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McCain’s brain cancer draws renewed attention to possible Agent Orange connection

Charles Ornstein, ProPublica, and Mike Hixenbaugh, the Houston Chronicle | 8/7/2017, 7:22 a.m.
When Amy Jones’ dad, Paul, was diagnosed with glioblastoma last month, she wondered whether it might be tied to his ...
For years, Vietnam vets and their widows have been pushing the VA to extend benefits to those exposed to the toxic herbicide and later stricken with glioblastoma. The VA has said no, but advocates hope the agency will now revisit the issue.

This story was co-published with the Houston Chronicle.

When Amy Jones’ dad, Paul, was diagnosed with glioblastoma last month, she wondered whether it might be tied to his time in Vietnam.

Then, last week, when Sen. John McCain, R-Ariz., also a Vietnam veteran, was diagnosed with the same aggressive brain cancer, Jones searched online for glioblastoma and Vietnam vets.

She soon learned the disease is one of a growing list of ailments that some Vietnam veterans and their relatives believe is caused by exposure to Agent Orange, the toxic herbicide sprayed during the war.

“Honestly, it’s not easy to even admit that this is happening, let alone to even talk about it,” said Jones, whose 68-year-old father has had surgery to remove a brain tumor and now is receiving radiation treatments. “It’s only been six weeks. It’s such a devastating diagnosis.”

McCain’s diagnosis comes as the U.S. Department of Veterans Affairs is under increased pressure to broaden who’s eligible for Agent Orange-related compensation. During the war, the military sprayed millions of gallons of the herbicide in Vietnam to kill enemy-covering jungle brush, and in the process, may have exposed as many as 2.6 million U.S. service members — including McCain.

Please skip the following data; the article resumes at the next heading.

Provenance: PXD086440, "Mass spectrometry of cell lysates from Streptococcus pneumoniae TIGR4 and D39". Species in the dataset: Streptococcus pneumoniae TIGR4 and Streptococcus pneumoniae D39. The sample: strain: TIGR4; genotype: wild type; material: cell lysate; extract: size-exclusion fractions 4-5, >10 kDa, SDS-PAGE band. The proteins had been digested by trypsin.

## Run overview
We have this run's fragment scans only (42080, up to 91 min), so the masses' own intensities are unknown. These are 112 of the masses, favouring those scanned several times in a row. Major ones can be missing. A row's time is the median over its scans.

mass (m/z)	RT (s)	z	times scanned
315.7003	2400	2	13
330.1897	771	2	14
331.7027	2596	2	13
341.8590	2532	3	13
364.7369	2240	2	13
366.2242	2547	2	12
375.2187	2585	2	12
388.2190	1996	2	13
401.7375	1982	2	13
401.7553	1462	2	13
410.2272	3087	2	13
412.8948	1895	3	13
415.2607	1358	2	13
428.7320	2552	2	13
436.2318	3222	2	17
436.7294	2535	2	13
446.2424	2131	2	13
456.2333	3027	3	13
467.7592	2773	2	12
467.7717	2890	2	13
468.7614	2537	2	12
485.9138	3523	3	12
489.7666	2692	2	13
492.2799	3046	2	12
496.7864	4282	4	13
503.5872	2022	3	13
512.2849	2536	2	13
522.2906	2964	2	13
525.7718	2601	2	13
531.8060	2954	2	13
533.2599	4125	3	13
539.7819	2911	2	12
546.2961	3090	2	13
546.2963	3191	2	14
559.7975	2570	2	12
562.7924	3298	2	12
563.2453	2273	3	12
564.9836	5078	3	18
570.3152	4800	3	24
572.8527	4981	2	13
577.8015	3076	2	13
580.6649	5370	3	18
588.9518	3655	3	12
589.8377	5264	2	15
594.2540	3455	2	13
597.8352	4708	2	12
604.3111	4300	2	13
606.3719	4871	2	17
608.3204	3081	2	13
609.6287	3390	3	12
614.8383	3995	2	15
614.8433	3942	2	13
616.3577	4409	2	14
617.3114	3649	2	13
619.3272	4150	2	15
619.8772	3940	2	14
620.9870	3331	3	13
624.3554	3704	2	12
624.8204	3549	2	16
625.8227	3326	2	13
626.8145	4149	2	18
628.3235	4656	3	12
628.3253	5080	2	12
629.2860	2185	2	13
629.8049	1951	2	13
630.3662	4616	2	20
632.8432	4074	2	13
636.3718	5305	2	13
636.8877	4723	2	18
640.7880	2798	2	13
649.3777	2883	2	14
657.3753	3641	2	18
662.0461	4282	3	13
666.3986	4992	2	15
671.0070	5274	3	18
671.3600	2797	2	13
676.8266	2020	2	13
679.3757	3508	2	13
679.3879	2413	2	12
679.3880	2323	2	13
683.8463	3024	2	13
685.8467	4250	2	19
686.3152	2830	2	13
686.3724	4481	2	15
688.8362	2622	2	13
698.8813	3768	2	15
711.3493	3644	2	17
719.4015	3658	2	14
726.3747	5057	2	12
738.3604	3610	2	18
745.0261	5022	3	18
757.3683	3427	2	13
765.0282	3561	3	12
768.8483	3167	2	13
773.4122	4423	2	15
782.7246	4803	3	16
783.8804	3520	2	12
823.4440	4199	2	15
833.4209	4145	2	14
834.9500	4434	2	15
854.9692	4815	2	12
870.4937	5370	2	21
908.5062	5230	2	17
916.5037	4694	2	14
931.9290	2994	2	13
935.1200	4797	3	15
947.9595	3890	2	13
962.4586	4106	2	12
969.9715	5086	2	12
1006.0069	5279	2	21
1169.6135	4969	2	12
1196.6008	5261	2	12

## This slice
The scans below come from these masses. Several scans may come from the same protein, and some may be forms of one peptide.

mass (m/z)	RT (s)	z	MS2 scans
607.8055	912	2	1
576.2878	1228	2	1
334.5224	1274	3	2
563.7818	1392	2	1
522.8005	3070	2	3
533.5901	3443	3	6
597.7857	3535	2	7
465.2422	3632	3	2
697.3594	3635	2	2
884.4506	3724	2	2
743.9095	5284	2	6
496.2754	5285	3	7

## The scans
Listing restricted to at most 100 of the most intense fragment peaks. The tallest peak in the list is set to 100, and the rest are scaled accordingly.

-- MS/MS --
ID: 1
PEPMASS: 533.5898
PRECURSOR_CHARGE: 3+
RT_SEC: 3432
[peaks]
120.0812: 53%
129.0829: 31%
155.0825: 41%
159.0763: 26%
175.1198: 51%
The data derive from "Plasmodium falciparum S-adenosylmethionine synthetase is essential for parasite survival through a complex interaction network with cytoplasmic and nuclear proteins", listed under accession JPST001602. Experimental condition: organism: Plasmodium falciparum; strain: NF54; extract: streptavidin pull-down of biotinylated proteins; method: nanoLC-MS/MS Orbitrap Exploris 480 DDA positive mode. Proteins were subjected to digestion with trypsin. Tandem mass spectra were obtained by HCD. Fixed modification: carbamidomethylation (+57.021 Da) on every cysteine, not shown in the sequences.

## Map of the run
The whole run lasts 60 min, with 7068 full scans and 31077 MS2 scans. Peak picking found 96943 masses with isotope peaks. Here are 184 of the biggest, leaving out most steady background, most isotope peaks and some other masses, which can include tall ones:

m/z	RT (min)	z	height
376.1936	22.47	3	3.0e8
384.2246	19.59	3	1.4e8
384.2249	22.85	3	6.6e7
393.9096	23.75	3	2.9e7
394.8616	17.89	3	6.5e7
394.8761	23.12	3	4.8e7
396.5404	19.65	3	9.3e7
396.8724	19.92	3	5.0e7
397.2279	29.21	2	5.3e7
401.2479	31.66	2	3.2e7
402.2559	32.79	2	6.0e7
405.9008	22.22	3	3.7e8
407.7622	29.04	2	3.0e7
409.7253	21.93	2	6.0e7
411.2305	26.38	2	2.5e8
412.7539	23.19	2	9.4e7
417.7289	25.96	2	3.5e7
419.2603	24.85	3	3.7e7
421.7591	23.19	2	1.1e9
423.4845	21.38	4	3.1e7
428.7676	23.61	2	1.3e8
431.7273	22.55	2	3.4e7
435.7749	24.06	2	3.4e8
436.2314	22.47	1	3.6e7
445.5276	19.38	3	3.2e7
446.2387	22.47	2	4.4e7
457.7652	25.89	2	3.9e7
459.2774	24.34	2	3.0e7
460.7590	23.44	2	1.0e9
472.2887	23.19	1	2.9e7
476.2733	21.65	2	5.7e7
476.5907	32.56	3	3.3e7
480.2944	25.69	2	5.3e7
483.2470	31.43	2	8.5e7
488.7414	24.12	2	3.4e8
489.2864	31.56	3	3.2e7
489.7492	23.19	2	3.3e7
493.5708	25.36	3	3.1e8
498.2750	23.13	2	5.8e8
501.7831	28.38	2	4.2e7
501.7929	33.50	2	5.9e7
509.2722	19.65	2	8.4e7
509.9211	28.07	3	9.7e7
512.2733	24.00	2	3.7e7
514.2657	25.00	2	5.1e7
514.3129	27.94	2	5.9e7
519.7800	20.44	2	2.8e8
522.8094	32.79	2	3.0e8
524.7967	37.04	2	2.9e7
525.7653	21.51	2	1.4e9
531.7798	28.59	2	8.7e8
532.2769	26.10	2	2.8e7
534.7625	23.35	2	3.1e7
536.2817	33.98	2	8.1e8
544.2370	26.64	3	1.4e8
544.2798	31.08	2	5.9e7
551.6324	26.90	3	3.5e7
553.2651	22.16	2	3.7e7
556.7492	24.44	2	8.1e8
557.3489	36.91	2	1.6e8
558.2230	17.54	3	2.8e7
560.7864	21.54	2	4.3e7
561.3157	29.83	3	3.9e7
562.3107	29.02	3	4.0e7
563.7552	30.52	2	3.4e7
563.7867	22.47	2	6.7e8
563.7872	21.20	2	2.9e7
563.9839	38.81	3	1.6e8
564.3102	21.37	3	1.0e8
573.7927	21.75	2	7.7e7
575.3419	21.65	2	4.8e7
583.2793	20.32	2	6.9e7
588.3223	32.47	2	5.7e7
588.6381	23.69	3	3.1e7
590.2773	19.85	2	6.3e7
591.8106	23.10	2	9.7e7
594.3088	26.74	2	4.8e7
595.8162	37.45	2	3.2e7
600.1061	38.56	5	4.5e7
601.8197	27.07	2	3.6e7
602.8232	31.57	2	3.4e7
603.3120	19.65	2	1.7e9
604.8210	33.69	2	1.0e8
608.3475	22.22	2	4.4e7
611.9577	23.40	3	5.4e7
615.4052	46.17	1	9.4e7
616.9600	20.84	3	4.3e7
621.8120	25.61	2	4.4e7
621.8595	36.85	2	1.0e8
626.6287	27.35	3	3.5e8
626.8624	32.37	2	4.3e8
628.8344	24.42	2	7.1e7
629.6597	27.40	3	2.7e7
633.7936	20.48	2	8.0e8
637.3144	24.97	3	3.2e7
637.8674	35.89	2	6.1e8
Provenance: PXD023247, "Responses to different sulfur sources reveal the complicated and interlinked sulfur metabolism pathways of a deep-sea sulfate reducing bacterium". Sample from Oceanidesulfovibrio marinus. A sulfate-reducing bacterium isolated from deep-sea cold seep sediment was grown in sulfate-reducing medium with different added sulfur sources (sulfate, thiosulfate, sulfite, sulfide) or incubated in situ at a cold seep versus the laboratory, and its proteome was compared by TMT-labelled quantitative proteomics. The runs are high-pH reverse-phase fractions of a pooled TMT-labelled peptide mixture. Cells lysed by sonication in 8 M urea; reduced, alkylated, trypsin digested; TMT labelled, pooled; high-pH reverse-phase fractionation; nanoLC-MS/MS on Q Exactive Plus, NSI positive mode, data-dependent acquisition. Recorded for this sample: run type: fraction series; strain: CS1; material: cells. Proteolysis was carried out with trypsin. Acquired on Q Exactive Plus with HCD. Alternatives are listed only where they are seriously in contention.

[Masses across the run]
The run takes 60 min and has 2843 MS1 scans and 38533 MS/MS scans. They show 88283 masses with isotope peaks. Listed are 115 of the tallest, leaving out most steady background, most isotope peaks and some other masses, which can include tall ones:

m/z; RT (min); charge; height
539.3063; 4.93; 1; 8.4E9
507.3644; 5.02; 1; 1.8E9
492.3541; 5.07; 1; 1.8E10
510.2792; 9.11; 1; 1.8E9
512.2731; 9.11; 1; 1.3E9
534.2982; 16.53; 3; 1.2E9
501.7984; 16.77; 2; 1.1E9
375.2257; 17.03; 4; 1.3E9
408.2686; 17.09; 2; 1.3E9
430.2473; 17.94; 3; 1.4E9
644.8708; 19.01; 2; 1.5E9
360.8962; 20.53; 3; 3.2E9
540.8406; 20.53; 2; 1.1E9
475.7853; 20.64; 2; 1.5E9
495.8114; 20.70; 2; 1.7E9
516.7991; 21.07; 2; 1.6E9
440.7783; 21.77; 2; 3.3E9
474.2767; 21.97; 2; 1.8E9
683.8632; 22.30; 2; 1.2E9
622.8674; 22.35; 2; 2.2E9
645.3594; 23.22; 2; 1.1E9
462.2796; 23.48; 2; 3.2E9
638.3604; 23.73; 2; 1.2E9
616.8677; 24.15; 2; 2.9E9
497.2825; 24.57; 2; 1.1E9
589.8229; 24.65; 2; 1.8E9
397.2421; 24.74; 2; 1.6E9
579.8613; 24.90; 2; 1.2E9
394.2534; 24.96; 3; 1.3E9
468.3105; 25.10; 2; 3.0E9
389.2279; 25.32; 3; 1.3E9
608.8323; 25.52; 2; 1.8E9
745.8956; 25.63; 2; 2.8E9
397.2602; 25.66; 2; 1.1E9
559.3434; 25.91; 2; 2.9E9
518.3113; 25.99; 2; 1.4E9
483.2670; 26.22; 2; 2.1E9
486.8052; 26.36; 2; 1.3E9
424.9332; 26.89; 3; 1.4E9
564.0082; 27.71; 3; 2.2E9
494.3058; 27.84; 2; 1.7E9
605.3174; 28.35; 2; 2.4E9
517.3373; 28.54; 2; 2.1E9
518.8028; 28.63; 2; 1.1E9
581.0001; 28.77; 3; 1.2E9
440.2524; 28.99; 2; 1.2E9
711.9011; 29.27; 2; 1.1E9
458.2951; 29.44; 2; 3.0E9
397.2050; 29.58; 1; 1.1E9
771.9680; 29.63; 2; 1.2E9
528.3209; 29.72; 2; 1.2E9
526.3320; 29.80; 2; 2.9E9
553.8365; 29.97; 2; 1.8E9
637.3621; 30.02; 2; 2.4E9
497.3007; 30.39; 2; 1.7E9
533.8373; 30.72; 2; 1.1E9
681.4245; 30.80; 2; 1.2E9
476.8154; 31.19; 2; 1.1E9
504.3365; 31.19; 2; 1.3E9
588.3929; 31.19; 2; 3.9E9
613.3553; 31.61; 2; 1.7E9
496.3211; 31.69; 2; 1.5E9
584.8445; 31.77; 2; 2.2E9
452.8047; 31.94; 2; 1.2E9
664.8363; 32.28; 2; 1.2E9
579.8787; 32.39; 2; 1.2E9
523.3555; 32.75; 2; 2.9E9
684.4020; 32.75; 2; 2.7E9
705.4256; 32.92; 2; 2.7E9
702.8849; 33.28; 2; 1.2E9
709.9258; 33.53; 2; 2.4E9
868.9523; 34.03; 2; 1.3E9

News of his illness has prompted Amy Jones and others to call on the VA to study a possible connection between their loved ones’ Agent Orange exposure and glioblastoma.

Under current policy, the agency makes disability payments to veterans who develop one of 14 health conditions, but only if they can prove they served on the ground in Vietnam, where the chemicals were sprayed. Veterans who served off the coast in the Navy and those with other diseases not on the list — such as brain cancer — are left to fight the agency for compensation on a case-by-case basis.

Those with glioblastoma — or widows seeking survivor benefits — must prove the disease was “at least as likely as not” caused by Agent Orange, a cumbersome process that often takes years and more times than not results in denial.

Although McCain primarily served at sea from the deck of an aircraft carrier — and survived more than five years in a prison camp after his plane was shot down over North Vietnam — the VA would presume he was exposed to Agent Orange because he also spent time on the ground in Saigon.

Still, McCain never has sought to connect any of his health troubles, including prior bouts with skin cancer, with Agent Orange exposure and has a mixed record when it comes to compensating fellow veterans for wartime exposures. His office did not respond to emailed questions about a possible link between glioblastoma and the chemical.

As a senator, McCain voted to approve the original 1991 law that directed the VA to presume every veteran who served in Vietnam was exposed and to begin compensating those with illnesses scientifically linked to it.

In 2011, however, as many Vietnam veterans aged into their 60s and 70s and annual disability payments to them swelled to more than $17 billion, McCain spoke in favor of an amendment that would have required a higher standard of scientific proof before any new illnesses would be covered.